p.s. Not being a theoretical physicist, I'm not sure on the assertion that there is a minimum space and mass to storing a bit of information. It may be possible to do some sort of infinite superposition of EM waves or quantum state.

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Old 2019-03-29, 23:16   #6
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Quote:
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Given these assumptions:
  • You cannot transmit information faster than the speed of light.
What about quantum entanglement?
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Old 2019-03-29, 23:26   #7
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Quote:
Originally Posted by R. Gerbicz View Post
What about quantum entanglement?
I'm obviously not an expert in this area, but I don't think quantum entanglement can allow FTL transmission of information.

From what I understand, any method of transmitting information faster than the speed of light can then be used to travel backwards in time and violate causality.

If we allow time travel, then things get complicated enough that I'm not sure I want to think about it.


-----


Come to think of it. I'm not sure the concept of "time-complexity" in the presence of time travel is that interesting. Because you can take as long as you want to compute the result and then send it back to yourself in the past. Thus taking zero (or negative) time.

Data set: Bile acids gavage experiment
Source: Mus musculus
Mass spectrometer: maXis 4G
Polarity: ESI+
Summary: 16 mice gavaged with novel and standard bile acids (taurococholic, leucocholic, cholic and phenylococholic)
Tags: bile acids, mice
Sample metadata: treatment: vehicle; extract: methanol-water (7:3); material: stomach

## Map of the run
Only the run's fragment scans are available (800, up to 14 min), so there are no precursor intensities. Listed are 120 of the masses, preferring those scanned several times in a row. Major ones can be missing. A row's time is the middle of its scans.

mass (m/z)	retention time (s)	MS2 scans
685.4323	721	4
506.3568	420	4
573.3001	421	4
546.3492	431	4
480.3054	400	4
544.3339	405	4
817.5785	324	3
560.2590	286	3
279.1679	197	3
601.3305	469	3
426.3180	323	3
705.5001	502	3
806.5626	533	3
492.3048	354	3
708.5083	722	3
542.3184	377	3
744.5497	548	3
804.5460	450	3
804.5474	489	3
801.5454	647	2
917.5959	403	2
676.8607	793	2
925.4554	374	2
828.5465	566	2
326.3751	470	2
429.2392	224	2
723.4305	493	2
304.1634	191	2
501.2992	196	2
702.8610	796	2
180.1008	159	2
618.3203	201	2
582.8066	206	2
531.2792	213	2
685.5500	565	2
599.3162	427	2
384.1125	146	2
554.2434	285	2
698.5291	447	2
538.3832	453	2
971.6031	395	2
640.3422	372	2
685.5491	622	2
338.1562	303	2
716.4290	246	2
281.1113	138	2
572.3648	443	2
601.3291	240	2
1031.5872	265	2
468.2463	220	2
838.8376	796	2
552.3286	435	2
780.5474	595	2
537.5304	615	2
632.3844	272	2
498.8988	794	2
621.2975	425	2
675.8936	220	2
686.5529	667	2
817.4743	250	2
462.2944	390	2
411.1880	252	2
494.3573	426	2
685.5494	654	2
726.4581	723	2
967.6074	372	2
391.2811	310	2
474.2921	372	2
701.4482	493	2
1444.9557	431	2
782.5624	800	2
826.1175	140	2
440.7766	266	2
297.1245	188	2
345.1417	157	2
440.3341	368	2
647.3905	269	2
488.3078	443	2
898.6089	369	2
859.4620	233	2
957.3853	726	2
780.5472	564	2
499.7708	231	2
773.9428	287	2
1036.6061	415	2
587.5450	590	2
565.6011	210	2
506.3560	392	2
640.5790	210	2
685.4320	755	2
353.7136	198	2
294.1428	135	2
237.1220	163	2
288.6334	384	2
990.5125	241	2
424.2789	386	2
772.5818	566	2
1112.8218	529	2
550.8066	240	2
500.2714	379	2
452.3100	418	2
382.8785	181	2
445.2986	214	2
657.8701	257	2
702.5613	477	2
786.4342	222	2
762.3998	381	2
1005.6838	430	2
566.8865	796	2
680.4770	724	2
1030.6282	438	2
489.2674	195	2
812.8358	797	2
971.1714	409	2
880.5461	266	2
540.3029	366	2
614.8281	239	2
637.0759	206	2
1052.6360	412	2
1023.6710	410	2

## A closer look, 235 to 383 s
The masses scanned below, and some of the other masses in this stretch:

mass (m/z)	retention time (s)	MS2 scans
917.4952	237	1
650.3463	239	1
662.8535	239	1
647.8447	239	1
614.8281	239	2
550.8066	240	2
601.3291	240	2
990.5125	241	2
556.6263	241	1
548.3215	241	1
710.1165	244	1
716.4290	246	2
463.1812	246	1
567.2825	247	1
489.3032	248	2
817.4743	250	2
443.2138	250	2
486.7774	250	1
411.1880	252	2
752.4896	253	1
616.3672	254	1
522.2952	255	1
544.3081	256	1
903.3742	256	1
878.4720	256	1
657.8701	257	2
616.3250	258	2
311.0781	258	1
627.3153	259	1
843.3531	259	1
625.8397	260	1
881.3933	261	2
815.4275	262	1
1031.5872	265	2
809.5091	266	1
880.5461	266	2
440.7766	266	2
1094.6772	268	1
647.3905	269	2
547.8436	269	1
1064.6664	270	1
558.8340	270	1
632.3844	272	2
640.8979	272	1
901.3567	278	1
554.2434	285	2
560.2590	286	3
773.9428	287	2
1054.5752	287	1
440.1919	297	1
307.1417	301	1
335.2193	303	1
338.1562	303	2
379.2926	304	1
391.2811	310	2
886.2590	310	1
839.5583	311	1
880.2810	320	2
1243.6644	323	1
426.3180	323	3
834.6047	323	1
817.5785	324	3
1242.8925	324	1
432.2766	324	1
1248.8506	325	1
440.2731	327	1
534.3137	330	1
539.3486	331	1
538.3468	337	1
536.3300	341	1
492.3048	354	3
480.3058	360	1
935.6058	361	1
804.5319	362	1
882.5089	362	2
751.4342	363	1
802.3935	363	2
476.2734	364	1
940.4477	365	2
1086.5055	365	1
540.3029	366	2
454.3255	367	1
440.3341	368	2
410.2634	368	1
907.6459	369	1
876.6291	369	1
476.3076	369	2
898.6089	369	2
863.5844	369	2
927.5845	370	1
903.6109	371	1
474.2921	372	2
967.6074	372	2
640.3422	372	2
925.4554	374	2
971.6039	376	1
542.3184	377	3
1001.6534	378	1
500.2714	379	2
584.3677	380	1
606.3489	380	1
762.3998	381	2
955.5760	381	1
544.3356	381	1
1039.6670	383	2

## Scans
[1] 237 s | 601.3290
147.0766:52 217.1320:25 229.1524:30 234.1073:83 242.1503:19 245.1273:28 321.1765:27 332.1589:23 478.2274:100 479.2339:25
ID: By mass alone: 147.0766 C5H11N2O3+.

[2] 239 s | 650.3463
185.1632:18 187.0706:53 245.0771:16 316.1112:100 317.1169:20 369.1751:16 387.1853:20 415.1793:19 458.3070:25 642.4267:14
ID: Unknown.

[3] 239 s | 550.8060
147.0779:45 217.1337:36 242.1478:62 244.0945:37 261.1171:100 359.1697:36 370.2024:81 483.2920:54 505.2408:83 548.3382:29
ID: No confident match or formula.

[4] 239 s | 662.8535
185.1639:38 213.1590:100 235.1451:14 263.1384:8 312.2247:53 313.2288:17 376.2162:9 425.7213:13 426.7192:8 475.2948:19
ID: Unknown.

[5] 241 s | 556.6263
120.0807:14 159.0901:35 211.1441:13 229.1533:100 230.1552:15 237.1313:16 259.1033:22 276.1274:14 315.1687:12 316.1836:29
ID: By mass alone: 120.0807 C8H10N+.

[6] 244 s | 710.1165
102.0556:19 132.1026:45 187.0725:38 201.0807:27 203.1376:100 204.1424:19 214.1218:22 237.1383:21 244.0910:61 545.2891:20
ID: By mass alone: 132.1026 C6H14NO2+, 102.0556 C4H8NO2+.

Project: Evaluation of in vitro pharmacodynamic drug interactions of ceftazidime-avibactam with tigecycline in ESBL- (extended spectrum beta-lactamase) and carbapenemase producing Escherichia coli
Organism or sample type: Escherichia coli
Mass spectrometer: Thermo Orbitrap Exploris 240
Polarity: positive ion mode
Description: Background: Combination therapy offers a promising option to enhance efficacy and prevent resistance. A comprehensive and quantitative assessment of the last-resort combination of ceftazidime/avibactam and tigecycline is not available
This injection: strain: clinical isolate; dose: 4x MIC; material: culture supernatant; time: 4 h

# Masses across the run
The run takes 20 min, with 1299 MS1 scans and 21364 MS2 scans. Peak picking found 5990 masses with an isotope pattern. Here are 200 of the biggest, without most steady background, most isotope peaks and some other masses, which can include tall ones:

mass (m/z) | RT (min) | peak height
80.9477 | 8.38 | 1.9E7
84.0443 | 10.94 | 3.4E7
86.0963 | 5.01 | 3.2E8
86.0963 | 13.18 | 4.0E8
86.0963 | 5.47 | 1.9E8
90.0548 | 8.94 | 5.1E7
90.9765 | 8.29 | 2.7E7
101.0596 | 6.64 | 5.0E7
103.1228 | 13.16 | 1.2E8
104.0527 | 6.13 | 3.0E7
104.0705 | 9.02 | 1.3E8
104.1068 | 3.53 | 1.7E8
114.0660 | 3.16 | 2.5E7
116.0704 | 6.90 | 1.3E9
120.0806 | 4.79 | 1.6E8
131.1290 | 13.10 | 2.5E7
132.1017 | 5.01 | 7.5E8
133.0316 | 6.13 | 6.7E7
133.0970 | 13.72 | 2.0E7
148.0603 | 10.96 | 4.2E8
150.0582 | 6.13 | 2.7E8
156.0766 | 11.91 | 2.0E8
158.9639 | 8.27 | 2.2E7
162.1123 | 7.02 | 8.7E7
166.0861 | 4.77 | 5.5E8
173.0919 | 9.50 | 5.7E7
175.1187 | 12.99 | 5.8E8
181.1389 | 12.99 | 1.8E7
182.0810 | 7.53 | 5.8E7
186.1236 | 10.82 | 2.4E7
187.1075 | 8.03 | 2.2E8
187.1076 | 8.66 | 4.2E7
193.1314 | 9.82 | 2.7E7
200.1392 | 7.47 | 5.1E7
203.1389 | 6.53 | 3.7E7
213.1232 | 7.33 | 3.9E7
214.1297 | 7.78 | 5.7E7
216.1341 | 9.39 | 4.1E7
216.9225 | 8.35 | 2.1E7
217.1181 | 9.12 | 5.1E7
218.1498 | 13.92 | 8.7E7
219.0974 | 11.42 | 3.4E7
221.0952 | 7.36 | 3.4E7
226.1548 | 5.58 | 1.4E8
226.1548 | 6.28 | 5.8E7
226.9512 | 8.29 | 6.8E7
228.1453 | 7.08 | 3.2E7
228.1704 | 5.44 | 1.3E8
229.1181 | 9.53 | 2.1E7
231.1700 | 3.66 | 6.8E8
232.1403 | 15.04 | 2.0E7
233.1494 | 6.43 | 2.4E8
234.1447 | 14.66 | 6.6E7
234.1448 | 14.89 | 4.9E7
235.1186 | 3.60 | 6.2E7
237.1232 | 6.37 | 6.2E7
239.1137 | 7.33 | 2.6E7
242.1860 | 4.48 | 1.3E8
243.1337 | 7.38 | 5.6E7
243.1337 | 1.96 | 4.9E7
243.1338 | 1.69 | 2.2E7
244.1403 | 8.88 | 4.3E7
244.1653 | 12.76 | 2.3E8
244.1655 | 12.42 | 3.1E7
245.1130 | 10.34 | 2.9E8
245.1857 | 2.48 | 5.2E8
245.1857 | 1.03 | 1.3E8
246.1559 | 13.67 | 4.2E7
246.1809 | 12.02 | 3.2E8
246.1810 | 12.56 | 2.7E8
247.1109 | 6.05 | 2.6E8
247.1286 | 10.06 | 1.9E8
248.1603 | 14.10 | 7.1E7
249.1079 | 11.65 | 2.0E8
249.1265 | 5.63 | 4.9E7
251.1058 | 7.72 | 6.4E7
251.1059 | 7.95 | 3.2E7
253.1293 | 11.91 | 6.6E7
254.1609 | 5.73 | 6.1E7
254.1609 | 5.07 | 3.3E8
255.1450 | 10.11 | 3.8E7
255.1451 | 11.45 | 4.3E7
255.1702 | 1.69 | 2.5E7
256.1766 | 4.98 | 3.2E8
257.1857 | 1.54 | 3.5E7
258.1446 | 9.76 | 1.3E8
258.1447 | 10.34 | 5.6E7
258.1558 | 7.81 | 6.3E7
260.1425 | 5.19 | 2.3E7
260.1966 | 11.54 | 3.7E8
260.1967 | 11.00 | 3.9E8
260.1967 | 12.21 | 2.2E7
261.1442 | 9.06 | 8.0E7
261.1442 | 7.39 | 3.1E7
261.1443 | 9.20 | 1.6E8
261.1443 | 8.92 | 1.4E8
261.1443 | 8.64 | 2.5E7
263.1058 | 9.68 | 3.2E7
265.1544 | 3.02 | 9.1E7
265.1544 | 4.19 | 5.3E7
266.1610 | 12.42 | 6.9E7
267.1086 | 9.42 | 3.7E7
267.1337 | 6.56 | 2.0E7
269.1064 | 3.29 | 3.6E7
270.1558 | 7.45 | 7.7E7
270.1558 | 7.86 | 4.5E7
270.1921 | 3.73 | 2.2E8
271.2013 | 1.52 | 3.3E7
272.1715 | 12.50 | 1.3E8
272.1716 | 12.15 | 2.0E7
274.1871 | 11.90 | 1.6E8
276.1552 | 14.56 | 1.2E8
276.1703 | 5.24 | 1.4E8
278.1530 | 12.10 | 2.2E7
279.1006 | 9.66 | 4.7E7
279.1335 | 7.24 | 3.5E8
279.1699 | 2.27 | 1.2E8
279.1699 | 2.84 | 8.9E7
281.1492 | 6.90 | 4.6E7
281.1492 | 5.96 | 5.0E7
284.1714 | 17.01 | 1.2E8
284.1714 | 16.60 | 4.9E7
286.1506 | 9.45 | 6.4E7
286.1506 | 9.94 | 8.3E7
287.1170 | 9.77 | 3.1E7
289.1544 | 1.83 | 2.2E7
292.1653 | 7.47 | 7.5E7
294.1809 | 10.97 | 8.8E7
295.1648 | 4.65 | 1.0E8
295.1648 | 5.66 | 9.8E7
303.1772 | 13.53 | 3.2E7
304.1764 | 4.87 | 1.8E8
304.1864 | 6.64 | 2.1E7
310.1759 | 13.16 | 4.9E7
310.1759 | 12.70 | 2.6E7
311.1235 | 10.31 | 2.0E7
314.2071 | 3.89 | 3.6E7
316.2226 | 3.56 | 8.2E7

If you can't "take as long as you want" because you'll run up against the heat death of the universe or something, then you can split it up. Do the computation in chunks and send it back to yourself before the "end" to continue it. Rinse and repeat...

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Old 2019-03-30, 00:08   #8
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Quantum entanglement can not be used to transmit information FTL. It invoves apparent synchronicity in random aspects of entangled particles.
one thing that involves instant travel in the Micro world is Quantum -Tunneling.

Here is what The-Infallible-Source has to say about it :

Quote:
Some physicists have claimed that it is possible for spin-zero particles to travel faster than the speed of light when tunnelling.[3] This apparently violates the principle of causality, since there will be a frame of reference in which it arrives before it has left. In 1998, Francis E. Low reviewed briefly the phenomenon of zero-time tunnelling.[31] More recently experimental tunnelling time data of phonons, photons, and electrons have been published by Günter Nimtz.[32]

Other physicists, such as Herbert Winful,[33] have disputed these claims. Winful argues that the wavepacket of a tunnelling particle propagates locally, so a particle can't tunnel through the barrier non-locally. Winful also argues that the experiments that are purported to show non-local propagation have been misinterpreted. In particular, the group velocity of a wavepacket does not measure its speed, but is related to the amount of time the wavepacket is stored in the barrier.
https://en.wikipedia.org/wiki/Quantu...ter_than_light